BEIJING - Blind legal activist Chen Guangcheng left the refuge of the US Embassy in Beijing for a hospital Wednesday, but was quickly cordoned off by Chinese police and reportedly seized by misgivings about his decision, as an apparent diplomatic triumph risked dissolving into a potentially damaging episode in US-China relations.
After four days of secret negotiations, US diplomats initially announced, then later scrambled to defend, their role in forging an agreement that they said contained extraordinary Chinese promises to allow Chen - a self-taught lawyer known for criticizing Chinese policies on abortion - to move his family to Beijing, where he would begin a new life as a university student.
Chinese officials, by contrast, broke their official silence on Chen by firing a broadside complaining about US interference in China’s internal affairs. The Foreign Ministry demanded an apology, which State Department officials declined to give.
The confusing, chaotic episode coincided with a high-level visit to China by Secretary of State Hillary Rodham Clinton and Treasury Secretary Timothy Geithner, who arrived in Beijing with an entourage of diplomatic and trade officials intent on smoothing relations and increasing economic and cultural ties.
The Obama administration wants greater cooperation from China on trade, currency rates, Iran oil sanctions, and North Korean nuclear activities, but with the Chen case, the nettlesome issue of human rights threatens that agenda.
Chen revived the human rights issue by escaping from de facto house arrest in his home village in Shandong Province on April 22, seeking US protection in the Chinese capital four days later. US officials said Wednesday that they accepted him at the embassy on humanitarian grounds.
Chen was already well known to US officials. According to WikiLeaks, between April 2007 and July 24, 2009, Chen’s name was included in at least 37 State Department cables. His was one of three “key cases’’ mentioned during the May 2008 resumption of the US-China human rights dialogue after a six-year hiatus.
So US officials were elated that the Chinese government said it would allow Chen and his family to move away from their village and pledged to investigate why authorities there allowed armed thugs in plainclothes to confine the activist in his house and prevent others from seeing him.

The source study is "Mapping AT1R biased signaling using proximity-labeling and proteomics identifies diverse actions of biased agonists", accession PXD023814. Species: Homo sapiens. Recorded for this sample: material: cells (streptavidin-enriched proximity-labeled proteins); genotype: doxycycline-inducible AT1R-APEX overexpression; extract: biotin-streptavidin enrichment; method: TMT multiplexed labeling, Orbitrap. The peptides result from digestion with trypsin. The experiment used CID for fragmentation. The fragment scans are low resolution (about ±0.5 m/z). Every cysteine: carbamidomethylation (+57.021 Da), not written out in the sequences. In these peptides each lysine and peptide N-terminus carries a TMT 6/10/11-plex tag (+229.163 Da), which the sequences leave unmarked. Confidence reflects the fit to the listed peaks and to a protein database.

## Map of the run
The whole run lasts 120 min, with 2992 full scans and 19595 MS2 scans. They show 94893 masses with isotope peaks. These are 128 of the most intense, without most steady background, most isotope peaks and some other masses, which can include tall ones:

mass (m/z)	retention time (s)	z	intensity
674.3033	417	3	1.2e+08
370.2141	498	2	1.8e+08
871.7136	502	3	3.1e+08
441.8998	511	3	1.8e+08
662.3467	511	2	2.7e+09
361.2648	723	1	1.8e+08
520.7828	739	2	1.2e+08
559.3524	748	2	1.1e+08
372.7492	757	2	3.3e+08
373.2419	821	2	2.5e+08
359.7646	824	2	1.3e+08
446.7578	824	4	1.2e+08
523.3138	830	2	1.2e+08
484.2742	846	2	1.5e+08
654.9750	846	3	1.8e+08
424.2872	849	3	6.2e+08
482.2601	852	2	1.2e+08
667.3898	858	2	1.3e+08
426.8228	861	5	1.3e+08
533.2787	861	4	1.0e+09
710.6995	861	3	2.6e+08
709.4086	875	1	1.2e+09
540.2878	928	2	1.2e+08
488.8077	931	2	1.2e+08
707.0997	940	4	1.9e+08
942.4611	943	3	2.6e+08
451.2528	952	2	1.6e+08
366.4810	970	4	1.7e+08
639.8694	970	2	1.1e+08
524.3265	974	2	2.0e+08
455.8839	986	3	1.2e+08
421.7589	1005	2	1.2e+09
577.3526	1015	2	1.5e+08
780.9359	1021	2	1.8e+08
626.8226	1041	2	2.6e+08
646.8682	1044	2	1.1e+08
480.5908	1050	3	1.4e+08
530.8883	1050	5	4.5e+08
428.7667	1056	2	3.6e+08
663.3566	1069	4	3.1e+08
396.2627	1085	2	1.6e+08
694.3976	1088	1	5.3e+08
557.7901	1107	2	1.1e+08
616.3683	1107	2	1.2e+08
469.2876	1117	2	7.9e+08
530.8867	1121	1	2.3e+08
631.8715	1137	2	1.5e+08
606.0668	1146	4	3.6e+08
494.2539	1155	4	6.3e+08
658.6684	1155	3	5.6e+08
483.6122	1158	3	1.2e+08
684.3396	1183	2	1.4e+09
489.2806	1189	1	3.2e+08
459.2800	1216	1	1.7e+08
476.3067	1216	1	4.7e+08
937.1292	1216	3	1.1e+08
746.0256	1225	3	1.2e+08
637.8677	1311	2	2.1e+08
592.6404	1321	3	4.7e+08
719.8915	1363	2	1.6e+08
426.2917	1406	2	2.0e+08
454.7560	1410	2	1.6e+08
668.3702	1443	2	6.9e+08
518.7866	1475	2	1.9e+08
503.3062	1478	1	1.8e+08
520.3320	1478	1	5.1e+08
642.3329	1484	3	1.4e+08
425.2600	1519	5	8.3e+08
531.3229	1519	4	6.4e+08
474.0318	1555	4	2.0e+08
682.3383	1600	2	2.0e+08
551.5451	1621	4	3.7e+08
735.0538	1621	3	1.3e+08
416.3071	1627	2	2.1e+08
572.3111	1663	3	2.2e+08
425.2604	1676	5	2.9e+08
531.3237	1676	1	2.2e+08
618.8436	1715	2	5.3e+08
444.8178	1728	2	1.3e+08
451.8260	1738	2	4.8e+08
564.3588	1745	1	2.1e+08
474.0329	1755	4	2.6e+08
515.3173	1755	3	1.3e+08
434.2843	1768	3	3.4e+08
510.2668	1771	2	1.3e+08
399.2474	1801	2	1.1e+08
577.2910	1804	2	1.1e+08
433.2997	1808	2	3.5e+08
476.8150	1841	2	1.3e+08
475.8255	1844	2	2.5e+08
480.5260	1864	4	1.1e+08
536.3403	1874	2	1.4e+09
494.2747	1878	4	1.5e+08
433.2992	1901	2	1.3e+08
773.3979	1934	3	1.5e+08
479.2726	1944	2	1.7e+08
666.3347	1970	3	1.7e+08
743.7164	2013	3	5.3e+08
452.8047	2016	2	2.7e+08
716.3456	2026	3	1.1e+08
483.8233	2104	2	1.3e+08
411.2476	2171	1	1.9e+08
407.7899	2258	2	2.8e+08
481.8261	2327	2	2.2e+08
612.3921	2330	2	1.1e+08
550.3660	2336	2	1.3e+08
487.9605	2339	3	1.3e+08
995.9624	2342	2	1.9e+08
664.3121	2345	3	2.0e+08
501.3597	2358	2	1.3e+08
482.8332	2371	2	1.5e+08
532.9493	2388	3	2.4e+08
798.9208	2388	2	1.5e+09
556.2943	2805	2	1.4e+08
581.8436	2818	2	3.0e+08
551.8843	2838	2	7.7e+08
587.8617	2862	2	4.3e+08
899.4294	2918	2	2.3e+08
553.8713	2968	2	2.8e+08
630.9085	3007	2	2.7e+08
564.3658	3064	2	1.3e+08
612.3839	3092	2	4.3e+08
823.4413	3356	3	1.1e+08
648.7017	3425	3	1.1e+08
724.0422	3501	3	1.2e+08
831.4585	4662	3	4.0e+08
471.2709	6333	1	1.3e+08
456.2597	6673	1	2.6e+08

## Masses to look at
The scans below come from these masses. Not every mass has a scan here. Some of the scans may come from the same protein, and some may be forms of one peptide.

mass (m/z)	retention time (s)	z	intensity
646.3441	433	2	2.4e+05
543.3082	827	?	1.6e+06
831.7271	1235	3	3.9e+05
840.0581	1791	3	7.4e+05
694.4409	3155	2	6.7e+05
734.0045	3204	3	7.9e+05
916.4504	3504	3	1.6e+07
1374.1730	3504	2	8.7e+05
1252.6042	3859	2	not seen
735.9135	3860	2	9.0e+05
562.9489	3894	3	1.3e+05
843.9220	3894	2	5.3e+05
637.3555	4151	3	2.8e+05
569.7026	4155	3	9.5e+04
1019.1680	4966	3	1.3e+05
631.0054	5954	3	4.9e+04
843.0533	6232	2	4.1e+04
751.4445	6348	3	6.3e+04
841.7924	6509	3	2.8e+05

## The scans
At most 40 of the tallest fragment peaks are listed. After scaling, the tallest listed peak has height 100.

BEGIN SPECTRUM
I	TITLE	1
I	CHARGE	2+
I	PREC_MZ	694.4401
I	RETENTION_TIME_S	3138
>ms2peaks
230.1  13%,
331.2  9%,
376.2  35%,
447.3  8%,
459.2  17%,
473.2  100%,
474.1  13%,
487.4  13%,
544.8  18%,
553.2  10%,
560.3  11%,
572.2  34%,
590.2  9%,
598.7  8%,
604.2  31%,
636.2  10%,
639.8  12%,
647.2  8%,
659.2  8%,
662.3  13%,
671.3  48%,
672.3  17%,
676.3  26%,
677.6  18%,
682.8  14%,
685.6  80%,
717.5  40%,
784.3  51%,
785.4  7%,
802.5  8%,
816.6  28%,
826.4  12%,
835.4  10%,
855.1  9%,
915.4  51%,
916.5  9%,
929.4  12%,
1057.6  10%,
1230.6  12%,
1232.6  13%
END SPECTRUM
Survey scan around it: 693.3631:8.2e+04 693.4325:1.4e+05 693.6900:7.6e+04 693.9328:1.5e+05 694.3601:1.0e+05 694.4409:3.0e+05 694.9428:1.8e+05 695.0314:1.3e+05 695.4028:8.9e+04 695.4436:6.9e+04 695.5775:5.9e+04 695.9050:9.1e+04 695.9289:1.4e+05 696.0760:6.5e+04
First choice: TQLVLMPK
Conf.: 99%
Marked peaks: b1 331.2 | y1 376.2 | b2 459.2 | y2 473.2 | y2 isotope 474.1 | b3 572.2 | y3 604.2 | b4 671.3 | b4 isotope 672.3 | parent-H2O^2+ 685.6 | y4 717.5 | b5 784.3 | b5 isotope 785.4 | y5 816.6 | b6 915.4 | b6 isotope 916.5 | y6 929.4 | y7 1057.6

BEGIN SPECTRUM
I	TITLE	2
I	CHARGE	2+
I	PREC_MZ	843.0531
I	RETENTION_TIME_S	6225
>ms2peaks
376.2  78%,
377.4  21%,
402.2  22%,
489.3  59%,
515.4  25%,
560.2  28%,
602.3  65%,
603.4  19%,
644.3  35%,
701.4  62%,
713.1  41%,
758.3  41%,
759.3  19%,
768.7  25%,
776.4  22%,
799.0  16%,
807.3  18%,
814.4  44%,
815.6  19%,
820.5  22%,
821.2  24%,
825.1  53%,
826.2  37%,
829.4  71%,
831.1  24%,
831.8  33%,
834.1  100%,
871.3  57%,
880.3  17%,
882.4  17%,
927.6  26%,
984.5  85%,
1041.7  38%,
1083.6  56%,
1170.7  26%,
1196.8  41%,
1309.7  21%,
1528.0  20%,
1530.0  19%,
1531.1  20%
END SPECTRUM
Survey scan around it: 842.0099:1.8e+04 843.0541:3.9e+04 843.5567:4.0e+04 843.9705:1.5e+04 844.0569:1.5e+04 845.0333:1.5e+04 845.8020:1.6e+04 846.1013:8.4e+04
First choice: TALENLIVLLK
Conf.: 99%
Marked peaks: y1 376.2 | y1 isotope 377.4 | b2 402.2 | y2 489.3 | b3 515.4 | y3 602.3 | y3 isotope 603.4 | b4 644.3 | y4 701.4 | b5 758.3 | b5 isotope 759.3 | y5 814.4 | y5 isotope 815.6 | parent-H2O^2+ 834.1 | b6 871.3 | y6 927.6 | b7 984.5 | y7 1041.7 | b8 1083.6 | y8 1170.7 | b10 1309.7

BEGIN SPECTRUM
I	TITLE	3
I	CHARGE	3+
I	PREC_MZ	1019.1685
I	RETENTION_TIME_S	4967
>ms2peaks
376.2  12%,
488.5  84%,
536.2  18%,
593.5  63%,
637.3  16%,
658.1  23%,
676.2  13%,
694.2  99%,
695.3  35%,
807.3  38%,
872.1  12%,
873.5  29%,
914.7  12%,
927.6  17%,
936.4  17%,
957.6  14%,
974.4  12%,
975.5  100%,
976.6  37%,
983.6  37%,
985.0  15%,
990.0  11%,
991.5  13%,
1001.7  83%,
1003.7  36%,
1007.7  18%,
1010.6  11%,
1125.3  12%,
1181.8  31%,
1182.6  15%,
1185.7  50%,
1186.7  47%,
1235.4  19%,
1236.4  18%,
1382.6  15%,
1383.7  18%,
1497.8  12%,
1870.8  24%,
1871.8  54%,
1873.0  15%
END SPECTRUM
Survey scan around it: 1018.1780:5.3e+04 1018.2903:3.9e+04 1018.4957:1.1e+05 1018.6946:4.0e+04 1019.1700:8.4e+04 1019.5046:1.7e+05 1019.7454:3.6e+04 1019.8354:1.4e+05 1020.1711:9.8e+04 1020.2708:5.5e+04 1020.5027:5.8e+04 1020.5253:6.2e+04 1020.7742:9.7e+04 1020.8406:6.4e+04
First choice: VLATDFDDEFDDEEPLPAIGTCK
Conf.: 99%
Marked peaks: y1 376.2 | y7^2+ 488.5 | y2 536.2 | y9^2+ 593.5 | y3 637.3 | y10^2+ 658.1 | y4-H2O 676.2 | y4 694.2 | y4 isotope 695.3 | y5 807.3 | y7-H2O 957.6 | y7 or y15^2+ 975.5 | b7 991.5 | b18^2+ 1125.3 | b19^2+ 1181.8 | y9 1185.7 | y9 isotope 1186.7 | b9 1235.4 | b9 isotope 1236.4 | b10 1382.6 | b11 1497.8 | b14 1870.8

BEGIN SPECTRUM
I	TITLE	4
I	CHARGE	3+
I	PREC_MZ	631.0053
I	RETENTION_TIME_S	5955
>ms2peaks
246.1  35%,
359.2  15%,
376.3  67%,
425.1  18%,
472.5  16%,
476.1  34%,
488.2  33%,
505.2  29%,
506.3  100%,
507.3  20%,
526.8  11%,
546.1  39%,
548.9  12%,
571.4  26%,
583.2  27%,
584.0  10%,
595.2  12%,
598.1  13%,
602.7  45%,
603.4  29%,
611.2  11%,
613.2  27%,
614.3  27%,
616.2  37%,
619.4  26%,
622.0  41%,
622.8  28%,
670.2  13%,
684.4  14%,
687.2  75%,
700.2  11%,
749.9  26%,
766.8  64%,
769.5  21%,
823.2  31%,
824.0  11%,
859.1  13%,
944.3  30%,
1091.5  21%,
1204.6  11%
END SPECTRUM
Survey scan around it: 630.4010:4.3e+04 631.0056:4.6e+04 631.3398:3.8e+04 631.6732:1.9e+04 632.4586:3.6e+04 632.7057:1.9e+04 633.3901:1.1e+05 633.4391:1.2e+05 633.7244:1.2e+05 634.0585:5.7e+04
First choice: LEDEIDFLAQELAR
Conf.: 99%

But Teng Biao, Chen’s lawyer, said late Wednesday that he spoke with Chen several times during the evening. “He felt his safety is threatened. He feels pressure now,’’ Teng said. “From his language, I can tell that the decision to leave the embassy was not 100 percent his idea.’’
“I spent most of the time trying to persuade him to go to the USA,’’ Teng said. “We discussed what to do next, staying in China or going to the States. After some discussion with friends, I feel his safety cannot be guaranteed if he stays in China.’’
Chen said from his hospital room that Chinese authorities had warned he would lose his opportunity to be reunited with his family if he stayed in the embassy. US officials verified that account.
“I think we’d like to rest in a place outside of China,’’ Chen told the Associated Press. “Help my family and me leave safely.’’
Some China analysts said they saw the pledges from Beijing not only as a human rights achievement but as an indication that the central government wants to assert its authority over renegade or corrupt provincial authorities.
In addition, the agreement appeared to take Chen off the bilateral agenda. US officials released a photograph showing a smiling Chen with Ambassador Gary Locke and insisted that the activist left the embassy of his own volition.
But friends of Chen criticized US officials for leaving him unaccompanied at the hospital, where he was treated for a foot injury. Adding to the confusion, Chen told several reporters by phone from his hospital bed that he wants to move to the United States with his family.
Under intense international scrutiny, US diplomats scrambled to provide their version of events.
“I was there,’’ Kurt Campbell, the State Department’s top diplomat for East Asia, said in a statement. “Chen made the decision to leave the embassy after he knew his family was safe and at the hospital waiting for him, and after twice being asked by Ambassador Locke if he was ready to go. He said, ‘Zou’ - let’s go.’’ Material from the Associated Press was used in this story.